Behind the Scenes
8 Misconceptions About Working From Home
Nine times out of ten, the first thing people say to me when I tell them I work from home is, “Wow! That’s so awesome! That’s like a dream come true!”
Dreamy? You betcha. I can make a mean iced latte, rock my yoga pants, and do my laundry whenever I want.
However, much like that dream you wake up from thinking, “Well that was weird,” working from home can get super dicey when you realize you haven’t spoken to a
Working from home is freaking awesome. Most people can agree on that one. Working for yourself at home is even better. You get to make your own hours, wear whatever you want, and eat 20 meals a day. You also have to motivate yourself to actually work, remember that you need to shower even if you’re wearing yoga pants every day, and deal with the temptation to eat 20 meals a day. It’s kind of like riding a really cool, never-ending rollercoaster.
I’ve been riding said rollercoaster full time for almost three years now, and while I can’t say I’ve got it all figured out (that Netflix struggle can be REAL), I’ve debunked some of the biggest misconceptions people have about working from home:
You have all the time in the world.
This is one I deal with ALL the time. My schedule is pretty flexible, and that’s awesome, but I do work 40-80 hours a week, depending on current projects and the time of year. That means I can’t usually rearrange my schedule at the drop of a hat, even if you took the day off to clean out the garage (you know who you are, and I love you, but still).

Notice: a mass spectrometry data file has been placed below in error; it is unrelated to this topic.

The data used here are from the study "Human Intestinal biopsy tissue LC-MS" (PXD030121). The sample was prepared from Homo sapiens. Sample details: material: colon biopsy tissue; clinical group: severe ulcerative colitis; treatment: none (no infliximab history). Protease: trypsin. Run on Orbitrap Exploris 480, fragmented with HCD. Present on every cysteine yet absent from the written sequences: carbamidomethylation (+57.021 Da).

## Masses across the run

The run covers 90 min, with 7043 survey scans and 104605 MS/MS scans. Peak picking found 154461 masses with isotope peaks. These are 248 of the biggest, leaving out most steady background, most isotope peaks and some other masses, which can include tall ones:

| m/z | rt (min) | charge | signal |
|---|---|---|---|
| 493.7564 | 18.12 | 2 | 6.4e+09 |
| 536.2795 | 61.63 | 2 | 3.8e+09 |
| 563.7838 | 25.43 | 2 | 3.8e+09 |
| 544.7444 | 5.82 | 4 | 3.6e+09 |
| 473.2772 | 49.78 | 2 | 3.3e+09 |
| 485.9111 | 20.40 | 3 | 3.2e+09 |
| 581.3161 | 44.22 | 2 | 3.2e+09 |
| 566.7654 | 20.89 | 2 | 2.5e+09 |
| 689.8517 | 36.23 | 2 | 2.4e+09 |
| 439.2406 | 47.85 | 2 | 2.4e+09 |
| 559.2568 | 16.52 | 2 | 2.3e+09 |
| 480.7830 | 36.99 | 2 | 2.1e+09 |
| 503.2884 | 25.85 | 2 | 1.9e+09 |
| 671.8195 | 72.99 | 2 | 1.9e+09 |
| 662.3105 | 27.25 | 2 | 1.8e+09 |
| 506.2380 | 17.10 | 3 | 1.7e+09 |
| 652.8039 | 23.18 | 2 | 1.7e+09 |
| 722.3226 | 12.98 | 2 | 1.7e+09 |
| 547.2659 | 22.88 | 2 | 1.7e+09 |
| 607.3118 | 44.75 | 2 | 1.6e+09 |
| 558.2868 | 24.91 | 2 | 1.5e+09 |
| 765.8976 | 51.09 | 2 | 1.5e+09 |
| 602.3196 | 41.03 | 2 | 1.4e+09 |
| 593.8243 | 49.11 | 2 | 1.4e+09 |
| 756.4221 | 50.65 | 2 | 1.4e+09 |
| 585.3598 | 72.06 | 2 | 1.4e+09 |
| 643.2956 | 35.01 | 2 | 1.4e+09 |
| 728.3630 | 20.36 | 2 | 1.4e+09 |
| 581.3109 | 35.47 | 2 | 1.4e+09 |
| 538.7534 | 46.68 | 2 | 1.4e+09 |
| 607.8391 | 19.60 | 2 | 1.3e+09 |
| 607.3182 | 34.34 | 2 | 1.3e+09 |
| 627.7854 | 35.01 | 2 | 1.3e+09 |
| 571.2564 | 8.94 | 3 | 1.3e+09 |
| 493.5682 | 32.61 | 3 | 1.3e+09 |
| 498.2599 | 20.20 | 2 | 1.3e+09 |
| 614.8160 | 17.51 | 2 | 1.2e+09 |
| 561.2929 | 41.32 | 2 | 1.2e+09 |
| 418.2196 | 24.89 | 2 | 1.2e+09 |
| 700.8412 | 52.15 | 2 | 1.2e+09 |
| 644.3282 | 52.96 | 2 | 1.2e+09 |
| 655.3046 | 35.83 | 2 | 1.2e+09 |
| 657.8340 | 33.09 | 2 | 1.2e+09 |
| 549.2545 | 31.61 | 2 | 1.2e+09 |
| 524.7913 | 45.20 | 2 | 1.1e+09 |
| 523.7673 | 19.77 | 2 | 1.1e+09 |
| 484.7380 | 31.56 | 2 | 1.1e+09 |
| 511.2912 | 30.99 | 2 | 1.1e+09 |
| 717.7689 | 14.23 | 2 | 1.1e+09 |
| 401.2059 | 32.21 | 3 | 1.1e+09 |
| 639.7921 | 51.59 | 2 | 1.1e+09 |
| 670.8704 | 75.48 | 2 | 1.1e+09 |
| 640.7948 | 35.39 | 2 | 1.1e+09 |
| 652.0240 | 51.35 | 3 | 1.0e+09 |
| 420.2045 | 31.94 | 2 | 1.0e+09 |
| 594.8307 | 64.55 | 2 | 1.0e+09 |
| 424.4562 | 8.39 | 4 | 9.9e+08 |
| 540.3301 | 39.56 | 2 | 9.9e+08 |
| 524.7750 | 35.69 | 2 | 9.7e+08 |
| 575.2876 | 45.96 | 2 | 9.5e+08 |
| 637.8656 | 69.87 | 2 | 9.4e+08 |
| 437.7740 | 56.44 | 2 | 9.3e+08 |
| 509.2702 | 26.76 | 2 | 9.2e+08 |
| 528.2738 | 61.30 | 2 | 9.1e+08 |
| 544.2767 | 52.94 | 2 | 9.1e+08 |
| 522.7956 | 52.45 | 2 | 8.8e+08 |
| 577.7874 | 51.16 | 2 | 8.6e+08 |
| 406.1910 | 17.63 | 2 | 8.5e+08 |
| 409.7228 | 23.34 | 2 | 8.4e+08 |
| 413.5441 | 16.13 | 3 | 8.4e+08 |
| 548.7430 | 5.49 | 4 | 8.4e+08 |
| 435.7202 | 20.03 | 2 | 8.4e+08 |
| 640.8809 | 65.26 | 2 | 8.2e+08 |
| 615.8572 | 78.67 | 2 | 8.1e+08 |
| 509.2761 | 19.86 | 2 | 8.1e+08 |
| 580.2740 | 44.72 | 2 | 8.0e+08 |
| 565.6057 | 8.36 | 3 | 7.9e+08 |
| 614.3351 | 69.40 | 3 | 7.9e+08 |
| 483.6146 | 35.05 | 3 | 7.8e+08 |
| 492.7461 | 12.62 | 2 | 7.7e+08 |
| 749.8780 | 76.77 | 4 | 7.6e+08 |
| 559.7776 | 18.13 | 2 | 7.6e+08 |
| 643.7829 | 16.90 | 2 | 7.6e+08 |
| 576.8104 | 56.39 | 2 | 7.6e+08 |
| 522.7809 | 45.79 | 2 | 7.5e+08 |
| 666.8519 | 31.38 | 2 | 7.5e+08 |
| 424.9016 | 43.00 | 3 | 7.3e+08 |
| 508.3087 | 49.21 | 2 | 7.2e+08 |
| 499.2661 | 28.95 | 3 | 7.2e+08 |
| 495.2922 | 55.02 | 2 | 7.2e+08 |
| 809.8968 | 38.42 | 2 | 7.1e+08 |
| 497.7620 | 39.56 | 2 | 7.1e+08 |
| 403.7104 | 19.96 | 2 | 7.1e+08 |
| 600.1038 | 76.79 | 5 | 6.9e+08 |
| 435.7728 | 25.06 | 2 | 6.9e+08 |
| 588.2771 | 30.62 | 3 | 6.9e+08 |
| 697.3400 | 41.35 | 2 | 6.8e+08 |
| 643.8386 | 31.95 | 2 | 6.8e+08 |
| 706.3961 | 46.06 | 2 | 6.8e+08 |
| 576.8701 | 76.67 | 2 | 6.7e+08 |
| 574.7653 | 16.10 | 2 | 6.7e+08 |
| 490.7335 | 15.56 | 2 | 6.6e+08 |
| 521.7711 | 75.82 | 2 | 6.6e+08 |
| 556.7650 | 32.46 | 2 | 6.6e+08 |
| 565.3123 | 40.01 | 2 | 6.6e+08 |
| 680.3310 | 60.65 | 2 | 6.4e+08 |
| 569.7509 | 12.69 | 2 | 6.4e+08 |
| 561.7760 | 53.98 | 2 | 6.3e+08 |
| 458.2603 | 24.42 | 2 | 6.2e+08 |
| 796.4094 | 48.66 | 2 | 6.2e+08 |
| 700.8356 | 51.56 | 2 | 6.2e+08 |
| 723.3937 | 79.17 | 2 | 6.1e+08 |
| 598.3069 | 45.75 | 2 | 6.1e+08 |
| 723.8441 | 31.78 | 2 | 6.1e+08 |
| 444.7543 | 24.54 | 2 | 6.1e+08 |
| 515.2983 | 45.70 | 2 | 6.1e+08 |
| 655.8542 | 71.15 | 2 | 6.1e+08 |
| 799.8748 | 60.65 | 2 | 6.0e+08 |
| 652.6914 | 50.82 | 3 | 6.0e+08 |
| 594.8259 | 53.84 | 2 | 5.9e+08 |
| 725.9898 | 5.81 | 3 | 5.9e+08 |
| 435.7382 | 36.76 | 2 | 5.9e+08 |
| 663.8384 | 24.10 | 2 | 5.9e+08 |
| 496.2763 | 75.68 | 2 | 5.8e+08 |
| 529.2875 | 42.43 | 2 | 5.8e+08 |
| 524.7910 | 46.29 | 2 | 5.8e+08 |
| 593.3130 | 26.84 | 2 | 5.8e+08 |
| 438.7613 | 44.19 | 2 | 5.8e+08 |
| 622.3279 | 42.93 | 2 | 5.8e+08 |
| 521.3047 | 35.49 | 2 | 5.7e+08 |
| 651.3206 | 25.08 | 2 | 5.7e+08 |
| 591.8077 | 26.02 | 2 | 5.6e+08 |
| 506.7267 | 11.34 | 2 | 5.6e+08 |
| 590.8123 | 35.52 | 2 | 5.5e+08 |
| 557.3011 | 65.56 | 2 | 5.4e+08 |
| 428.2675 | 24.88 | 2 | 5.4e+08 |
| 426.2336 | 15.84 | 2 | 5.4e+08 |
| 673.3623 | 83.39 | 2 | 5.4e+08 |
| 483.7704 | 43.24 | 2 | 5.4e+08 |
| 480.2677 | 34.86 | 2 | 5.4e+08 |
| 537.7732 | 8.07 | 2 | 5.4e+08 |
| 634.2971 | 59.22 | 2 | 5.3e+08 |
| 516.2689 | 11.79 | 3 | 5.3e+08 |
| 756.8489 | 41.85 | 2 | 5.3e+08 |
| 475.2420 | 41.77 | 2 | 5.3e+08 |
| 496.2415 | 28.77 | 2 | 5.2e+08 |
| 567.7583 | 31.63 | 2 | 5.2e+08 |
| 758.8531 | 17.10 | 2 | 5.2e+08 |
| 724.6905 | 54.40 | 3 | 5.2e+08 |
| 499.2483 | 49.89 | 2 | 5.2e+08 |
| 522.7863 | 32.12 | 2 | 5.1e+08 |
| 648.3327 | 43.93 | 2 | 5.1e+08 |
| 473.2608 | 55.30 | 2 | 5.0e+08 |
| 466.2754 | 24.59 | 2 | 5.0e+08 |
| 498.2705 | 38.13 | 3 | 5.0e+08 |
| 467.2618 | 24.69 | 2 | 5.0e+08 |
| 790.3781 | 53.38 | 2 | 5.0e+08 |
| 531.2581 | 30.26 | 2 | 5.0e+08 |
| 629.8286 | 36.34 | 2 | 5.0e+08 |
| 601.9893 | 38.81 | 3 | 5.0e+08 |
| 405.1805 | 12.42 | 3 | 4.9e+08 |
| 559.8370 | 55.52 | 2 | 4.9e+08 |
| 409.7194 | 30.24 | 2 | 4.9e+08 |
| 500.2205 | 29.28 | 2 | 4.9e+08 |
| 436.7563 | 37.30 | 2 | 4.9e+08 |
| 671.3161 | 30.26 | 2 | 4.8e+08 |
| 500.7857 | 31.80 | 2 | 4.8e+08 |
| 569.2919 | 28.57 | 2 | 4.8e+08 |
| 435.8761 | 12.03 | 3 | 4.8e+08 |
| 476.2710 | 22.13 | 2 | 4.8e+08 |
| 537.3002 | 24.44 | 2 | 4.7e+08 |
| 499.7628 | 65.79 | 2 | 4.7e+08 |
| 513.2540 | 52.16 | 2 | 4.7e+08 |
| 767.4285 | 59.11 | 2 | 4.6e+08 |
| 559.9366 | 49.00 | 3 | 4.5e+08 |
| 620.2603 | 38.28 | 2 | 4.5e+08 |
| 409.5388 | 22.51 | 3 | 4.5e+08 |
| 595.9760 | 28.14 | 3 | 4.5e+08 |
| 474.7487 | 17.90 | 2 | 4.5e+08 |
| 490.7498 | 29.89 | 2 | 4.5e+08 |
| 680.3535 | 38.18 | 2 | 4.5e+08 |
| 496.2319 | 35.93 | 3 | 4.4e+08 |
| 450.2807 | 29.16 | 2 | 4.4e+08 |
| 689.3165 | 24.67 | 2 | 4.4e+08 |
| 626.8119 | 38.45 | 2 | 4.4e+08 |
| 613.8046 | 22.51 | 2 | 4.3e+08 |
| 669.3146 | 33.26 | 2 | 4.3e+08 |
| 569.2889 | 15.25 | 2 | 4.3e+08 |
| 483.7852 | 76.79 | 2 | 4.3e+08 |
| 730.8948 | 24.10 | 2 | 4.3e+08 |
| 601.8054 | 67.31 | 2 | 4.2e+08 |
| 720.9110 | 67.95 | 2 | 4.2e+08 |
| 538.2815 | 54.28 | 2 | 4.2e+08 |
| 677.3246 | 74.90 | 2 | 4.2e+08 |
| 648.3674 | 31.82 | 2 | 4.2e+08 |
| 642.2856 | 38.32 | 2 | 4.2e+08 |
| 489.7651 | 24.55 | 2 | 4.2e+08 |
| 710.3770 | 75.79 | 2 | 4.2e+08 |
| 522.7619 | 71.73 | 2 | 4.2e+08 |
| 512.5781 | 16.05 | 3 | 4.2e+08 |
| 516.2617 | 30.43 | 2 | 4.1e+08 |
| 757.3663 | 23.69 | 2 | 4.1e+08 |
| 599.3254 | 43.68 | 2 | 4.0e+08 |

You can stay in pajamas all day.
While this one is technically true, it’s a really bad idea. Slumming in your pajamas (or even yoga pants and an oversized tshirt) all day, means you’re more likely to act like you’re slumming in your pajamas. You get less done, it’s harder to stay motivated, and watching “just one more” episode on Netflix feels a lot easier. Wake up, get dressed, show up, do the work. It’s amazing what a difference a bra and jeans can make in your productivity.
You take a lot of naps.
See point #1. There’s just no time, and usually having a less clear work/life boundary means you’re even less likely to walk away from your desk in the middle of the day.
You eat whatever, whenever you want.
I actually find that I eat less when I’m working at home, and have an alarm set on my computer’s calendar to tell me when it’s lunchtime. I also had to move all the yummy snacks downstairs so I wouldn’t just keep grazing All Day Long. In my
You can work from the couch all day.
Also technically true, but bad for both productivity and your overall health. Having a specific workspace not only makes you feel like a total
You just watch Netflix all day.
While I’m an avid mid-day binger, I usually try to save the TV time for when I’m painting orders and just need some background noise. Anything else gets music and podcasts and I’m vastly more productive.
You clock out whenever you want.
I wish! Working from home means there’s a very thin line between work and life, and it’s usually pretty blurry. Wake up remembering you forgot to do that one last thing on your computer? No worries, just run across the hall and knock it out, sleep be damned! Eat breakfast, lunch, and dinner at your desk without batting an eye. Having had both an off-site office and a home office I can say that I work even longer hours when I’m home.
You get lonely all the time.
This can be a tricky one, because if you let it, it’s very true. Especially if you work by yourself, it’s very easy to get lonely. On the other side of that, there’s a huge community of fellow bosses out there in the same boat who are also looking for some connection throughout the day. Facebook groups, business besties, coffee dates, the sky is the limit.
Want even more of a glimpse of what my day looks like at Glitter & Bold? Tune in on Friday mornings on Instagram for live coffee breaks and a peek behind the curtain at G&B HQ with yours truly!